"Hey hey, we are the Monkees/You know we love to please/A manufactured image/With no philosophies." In 1968, the Monkees addressed their own reputation in the song "Ditty Diego (War Chant)," which summed up the bad rap they'd received in the music press since they first emerged in the summer of 1966. The Monkees were talented singers, musicians, and songwriters who made a handful of the finest pop singles of their day (as well as a few first-rate albums) and delivered exciting, entertaining live shows. But at a time when rock music was becoming more self-conscious and "serious," the hipper echelons of the music press often lambasted the Monkees, largely because they didn't come together organically but through the casting process for a television series, and they initially didn't write the bulk of their own material or play all the instruments on their records. The fact they later took creative control of their music was often overlooked, and the quality of their music, which featured the work of some of the finest session players and songwriters of the 1960s, often seemed to be beside the point. Time has ultimately vindicated the Monkees, and their music still sounds fresh and engaging decades after it was recorded, but in some circles they never fully shook being branded as "the Pre-Fab Four," no matter how far they moved from the circumstances that brought them together.
The Monkees story began in the fall of 1965, when Bob Rafelson and Bert Schneider, a pair of producers whose Raybert Productions had a deal with Columbia Pictures and their TV branch Screen Gems, came up with an idea for a television series about a rock group. Inspired by Richard Lester's groundbreaking comedies with the Beatles, A Hard Day's Night and Help!, Rafelson and Schneider imagined a situation comedy in which a four-piece band had wacky adventures every week and occasionally burst into song. The NBC television network liked the idea, and production began on The Monkees in early 1966. Don Kirshner, a music business veteran who was a top executive at Colgems Records (a label affiliated with Columbia/Screen Gems), was appointed music coordinator for the series, and Tommy Boyce and Bobby Hart, a producing and songwriting team, signed on to handle much of the day-to-day chores of creating music for the show's fictive band. A casting call went out for four young men to play the members of the group, and Rafelson and Schneider's choices for the roles were truly inspired. Michael Nesmith and Peter Tork were musicians with solid performing and recording experience who also had a flair for playing comedy, while Micky Dolenz and Davy Jones were primarily actors but had also dabbled in pop music and had strong vocal abilities. As the show went before the camera, Kirshner had Boyce and Hart take the four leads into the studio to begin recording the songs that would be featured on the show each week. While initially the cast was only going to provide vocals for material Boyce and Hart had already recorded, the producers were impressed enough with Nesmith's songwriting skills that they chose to use a few of his tunes and let him produce them. With this, the Monkees took their first step toward evolving into a proper, self-sufficient rock band.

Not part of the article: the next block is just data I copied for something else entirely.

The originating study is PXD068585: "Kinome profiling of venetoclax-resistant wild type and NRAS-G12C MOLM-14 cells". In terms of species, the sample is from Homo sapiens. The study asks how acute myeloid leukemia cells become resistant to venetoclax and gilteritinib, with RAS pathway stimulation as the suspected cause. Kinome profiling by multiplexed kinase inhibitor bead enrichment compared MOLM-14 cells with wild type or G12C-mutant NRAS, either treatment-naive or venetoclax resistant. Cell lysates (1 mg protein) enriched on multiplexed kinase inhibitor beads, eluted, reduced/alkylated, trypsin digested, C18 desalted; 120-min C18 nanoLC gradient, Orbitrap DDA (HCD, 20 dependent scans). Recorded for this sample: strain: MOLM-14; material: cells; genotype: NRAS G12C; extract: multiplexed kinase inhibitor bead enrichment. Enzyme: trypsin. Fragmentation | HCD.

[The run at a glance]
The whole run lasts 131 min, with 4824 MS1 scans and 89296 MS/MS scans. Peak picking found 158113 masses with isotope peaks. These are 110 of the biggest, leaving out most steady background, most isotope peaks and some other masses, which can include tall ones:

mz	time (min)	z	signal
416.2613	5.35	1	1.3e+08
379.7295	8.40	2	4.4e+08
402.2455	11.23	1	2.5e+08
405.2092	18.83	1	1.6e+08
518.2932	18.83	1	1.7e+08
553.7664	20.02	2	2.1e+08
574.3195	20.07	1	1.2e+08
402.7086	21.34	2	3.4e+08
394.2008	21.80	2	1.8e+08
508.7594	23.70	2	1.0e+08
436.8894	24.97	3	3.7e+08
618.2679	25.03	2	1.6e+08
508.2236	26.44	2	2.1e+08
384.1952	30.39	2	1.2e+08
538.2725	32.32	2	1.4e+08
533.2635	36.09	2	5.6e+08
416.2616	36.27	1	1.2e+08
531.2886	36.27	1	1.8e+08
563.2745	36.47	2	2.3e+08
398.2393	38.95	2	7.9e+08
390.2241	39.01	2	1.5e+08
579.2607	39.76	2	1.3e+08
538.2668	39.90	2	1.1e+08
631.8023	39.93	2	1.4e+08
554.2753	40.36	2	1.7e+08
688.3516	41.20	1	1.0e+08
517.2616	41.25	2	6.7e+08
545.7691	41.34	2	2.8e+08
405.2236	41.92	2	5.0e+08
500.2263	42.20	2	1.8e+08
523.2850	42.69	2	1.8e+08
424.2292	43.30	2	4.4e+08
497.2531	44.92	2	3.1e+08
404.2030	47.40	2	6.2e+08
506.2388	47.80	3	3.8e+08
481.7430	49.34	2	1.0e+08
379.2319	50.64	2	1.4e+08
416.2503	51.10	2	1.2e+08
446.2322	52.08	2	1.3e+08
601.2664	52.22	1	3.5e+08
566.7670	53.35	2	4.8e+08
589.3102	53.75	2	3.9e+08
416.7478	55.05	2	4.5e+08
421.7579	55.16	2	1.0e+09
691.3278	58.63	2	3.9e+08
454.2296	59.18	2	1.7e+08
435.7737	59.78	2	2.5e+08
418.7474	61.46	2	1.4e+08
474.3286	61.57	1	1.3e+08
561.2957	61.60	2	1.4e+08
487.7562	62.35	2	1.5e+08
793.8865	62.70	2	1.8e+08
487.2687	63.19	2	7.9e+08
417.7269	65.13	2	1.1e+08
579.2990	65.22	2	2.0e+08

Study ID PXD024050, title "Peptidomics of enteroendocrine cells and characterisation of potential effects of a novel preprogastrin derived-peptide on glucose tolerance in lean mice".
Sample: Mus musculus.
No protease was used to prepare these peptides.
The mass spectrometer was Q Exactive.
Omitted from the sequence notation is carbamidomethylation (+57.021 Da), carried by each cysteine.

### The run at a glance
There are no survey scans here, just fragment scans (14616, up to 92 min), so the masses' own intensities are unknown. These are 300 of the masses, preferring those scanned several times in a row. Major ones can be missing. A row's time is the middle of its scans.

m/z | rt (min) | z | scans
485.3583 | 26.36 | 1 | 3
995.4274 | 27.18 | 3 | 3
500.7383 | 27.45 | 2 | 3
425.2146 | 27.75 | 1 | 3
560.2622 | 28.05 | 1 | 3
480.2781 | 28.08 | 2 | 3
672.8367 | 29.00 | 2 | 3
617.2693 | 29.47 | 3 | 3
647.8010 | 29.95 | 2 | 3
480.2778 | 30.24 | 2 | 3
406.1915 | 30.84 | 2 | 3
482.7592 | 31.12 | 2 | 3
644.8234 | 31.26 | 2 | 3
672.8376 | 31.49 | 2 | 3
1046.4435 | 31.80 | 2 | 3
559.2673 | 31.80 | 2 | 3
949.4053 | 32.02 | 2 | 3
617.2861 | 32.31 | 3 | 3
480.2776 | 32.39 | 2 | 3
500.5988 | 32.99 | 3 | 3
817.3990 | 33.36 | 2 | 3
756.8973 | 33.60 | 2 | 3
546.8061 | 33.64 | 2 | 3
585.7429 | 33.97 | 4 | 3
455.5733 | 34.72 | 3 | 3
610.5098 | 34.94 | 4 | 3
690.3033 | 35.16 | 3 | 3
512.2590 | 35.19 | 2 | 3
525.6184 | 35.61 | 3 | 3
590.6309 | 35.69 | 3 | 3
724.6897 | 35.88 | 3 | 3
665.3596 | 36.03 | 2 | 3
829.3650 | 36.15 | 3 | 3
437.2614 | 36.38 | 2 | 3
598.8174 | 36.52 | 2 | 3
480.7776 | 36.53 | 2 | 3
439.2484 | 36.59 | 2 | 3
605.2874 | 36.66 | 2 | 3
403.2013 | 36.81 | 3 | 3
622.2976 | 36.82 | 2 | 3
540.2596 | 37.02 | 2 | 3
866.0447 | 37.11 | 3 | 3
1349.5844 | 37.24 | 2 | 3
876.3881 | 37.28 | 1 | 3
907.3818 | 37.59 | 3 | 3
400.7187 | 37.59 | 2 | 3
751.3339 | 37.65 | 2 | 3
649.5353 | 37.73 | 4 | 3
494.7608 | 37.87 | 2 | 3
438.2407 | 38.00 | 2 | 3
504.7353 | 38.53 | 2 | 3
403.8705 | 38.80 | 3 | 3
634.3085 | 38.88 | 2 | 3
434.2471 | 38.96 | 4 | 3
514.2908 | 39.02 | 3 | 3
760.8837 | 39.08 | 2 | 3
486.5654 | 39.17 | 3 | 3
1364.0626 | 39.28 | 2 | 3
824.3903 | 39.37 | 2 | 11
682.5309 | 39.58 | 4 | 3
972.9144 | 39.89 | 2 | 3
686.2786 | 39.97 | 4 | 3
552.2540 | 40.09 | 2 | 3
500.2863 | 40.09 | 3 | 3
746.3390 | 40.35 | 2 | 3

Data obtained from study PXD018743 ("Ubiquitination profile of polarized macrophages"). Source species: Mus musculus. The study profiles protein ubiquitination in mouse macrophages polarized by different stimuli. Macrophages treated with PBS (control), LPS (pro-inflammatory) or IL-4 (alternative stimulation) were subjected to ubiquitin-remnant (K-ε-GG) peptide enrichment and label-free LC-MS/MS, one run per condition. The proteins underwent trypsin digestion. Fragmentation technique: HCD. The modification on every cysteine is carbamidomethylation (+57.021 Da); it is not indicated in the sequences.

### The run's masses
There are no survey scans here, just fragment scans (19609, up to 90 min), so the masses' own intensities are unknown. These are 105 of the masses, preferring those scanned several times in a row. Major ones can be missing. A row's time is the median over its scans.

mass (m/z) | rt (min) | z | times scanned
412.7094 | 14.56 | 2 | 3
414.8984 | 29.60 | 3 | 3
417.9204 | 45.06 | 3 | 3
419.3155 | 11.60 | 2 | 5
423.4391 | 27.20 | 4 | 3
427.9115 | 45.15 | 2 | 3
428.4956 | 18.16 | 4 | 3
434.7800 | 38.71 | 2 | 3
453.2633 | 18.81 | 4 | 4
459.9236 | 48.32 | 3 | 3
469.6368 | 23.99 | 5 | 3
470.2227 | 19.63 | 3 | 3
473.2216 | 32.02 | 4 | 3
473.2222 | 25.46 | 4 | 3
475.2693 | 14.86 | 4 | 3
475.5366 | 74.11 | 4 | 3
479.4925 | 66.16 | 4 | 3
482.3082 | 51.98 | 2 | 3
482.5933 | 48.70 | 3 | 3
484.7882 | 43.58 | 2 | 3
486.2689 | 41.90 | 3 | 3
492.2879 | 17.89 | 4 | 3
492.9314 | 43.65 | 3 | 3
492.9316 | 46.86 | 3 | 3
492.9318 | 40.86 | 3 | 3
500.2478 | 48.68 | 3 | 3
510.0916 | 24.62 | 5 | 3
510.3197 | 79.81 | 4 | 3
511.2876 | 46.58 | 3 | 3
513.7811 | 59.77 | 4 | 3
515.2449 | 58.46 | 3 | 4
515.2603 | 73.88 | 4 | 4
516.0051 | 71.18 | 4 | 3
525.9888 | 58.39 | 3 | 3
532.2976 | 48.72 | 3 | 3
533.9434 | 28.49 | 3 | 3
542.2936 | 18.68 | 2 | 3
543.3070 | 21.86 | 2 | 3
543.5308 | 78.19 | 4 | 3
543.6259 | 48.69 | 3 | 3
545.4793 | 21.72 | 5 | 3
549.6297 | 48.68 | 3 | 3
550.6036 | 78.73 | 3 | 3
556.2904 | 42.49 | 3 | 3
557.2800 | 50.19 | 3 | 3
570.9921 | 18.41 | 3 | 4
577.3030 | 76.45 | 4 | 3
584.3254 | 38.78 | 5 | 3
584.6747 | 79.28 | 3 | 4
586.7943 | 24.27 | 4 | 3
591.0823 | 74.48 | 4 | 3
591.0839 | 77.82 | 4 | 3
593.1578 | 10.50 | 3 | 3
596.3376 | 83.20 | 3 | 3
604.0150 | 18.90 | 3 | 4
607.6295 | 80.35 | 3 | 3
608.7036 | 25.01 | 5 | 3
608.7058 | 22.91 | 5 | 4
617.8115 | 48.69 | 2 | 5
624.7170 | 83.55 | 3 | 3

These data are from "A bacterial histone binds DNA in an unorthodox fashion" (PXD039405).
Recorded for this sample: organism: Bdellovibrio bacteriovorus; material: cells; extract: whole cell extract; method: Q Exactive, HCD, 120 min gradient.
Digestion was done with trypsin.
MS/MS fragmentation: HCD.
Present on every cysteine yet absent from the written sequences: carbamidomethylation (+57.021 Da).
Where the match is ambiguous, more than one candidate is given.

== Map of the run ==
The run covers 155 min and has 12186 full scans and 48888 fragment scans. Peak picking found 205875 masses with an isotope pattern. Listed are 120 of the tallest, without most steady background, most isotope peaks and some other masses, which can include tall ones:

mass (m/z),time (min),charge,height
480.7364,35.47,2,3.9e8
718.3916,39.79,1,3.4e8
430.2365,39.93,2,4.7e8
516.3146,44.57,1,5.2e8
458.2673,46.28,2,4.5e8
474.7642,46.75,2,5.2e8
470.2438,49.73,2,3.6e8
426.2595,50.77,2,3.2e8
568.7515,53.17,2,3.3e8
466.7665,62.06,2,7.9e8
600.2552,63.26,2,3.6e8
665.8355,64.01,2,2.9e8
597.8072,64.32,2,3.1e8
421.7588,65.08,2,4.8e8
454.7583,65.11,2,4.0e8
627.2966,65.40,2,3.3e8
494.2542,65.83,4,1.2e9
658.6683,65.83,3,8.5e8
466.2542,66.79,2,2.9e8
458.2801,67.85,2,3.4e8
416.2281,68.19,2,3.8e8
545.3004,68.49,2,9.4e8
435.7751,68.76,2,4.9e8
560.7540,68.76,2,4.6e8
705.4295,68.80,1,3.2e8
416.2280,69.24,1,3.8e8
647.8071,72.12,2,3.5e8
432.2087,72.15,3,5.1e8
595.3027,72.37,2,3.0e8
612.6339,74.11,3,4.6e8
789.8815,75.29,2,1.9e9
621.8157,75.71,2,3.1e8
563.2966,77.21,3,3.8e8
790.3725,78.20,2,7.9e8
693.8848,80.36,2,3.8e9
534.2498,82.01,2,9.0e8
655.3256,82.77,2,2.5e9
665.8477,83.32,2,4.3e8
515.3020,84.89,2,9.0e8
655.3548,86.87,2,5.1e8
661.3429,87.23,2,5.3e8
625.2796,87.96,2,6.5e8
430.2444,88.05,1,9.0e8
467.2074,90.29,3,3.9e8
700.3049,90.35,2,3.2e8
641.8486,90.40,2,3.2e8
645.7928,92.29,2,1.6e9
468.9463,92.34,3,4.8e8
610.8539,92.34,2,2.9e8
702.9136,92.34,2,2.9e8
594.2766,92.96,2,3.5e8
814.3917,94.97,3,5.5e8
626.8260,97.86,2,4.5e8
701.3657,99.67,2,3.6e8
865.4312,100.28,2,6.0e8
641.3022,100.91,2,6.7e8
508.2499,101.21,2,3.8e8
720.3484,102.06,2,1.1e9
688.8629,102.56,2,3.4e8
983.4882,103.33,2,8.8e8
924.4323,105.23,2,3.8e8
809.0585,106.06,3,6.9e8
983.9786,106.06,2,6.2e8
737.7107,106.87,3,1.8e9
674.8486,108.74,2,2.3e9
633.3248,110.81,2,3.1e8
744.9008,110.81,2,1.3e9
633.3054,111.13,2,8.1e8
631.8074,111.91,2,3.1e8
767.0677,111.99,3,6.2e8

The Monkees debuted on NBC in the fall of 1966 and was an immediate hit in the ratings, while "Last Train to Clarksville," the group's first single, had become a number one hit a few weeks earlier (the self-titled debut album would top the chart in October). Rafelson, Schneider, and Kirshner shrewdly allowed the show to promote the records and vice versa, and while the notion that television time could sell pop records was hardly new (Ricky Nelson proved that almost a decade earlier), no one had made it work with quite the success the Monkees achieved almost immediately. Dozens of Monkees-related products flooded the marketplace, from toy guitars and lunch boxes to board games and models of the custom Pontiac the guys drove on the show. In late 1966, someone got the idea of booking a few live shows with the Monkees, and recordings of their early concerts prove that while not all four were virtuoso musicians, they worked well together on-stage and were a energetic, rough-and-ready rock band who could work a crowd. As the Monkees gained confidence in their abilities as performers, they began to chafe under the restrictions imposed on them by Kirshner, who had full control over what songs they would record and who would produce and play on the sessions. More, than visit: http://www.monkees.net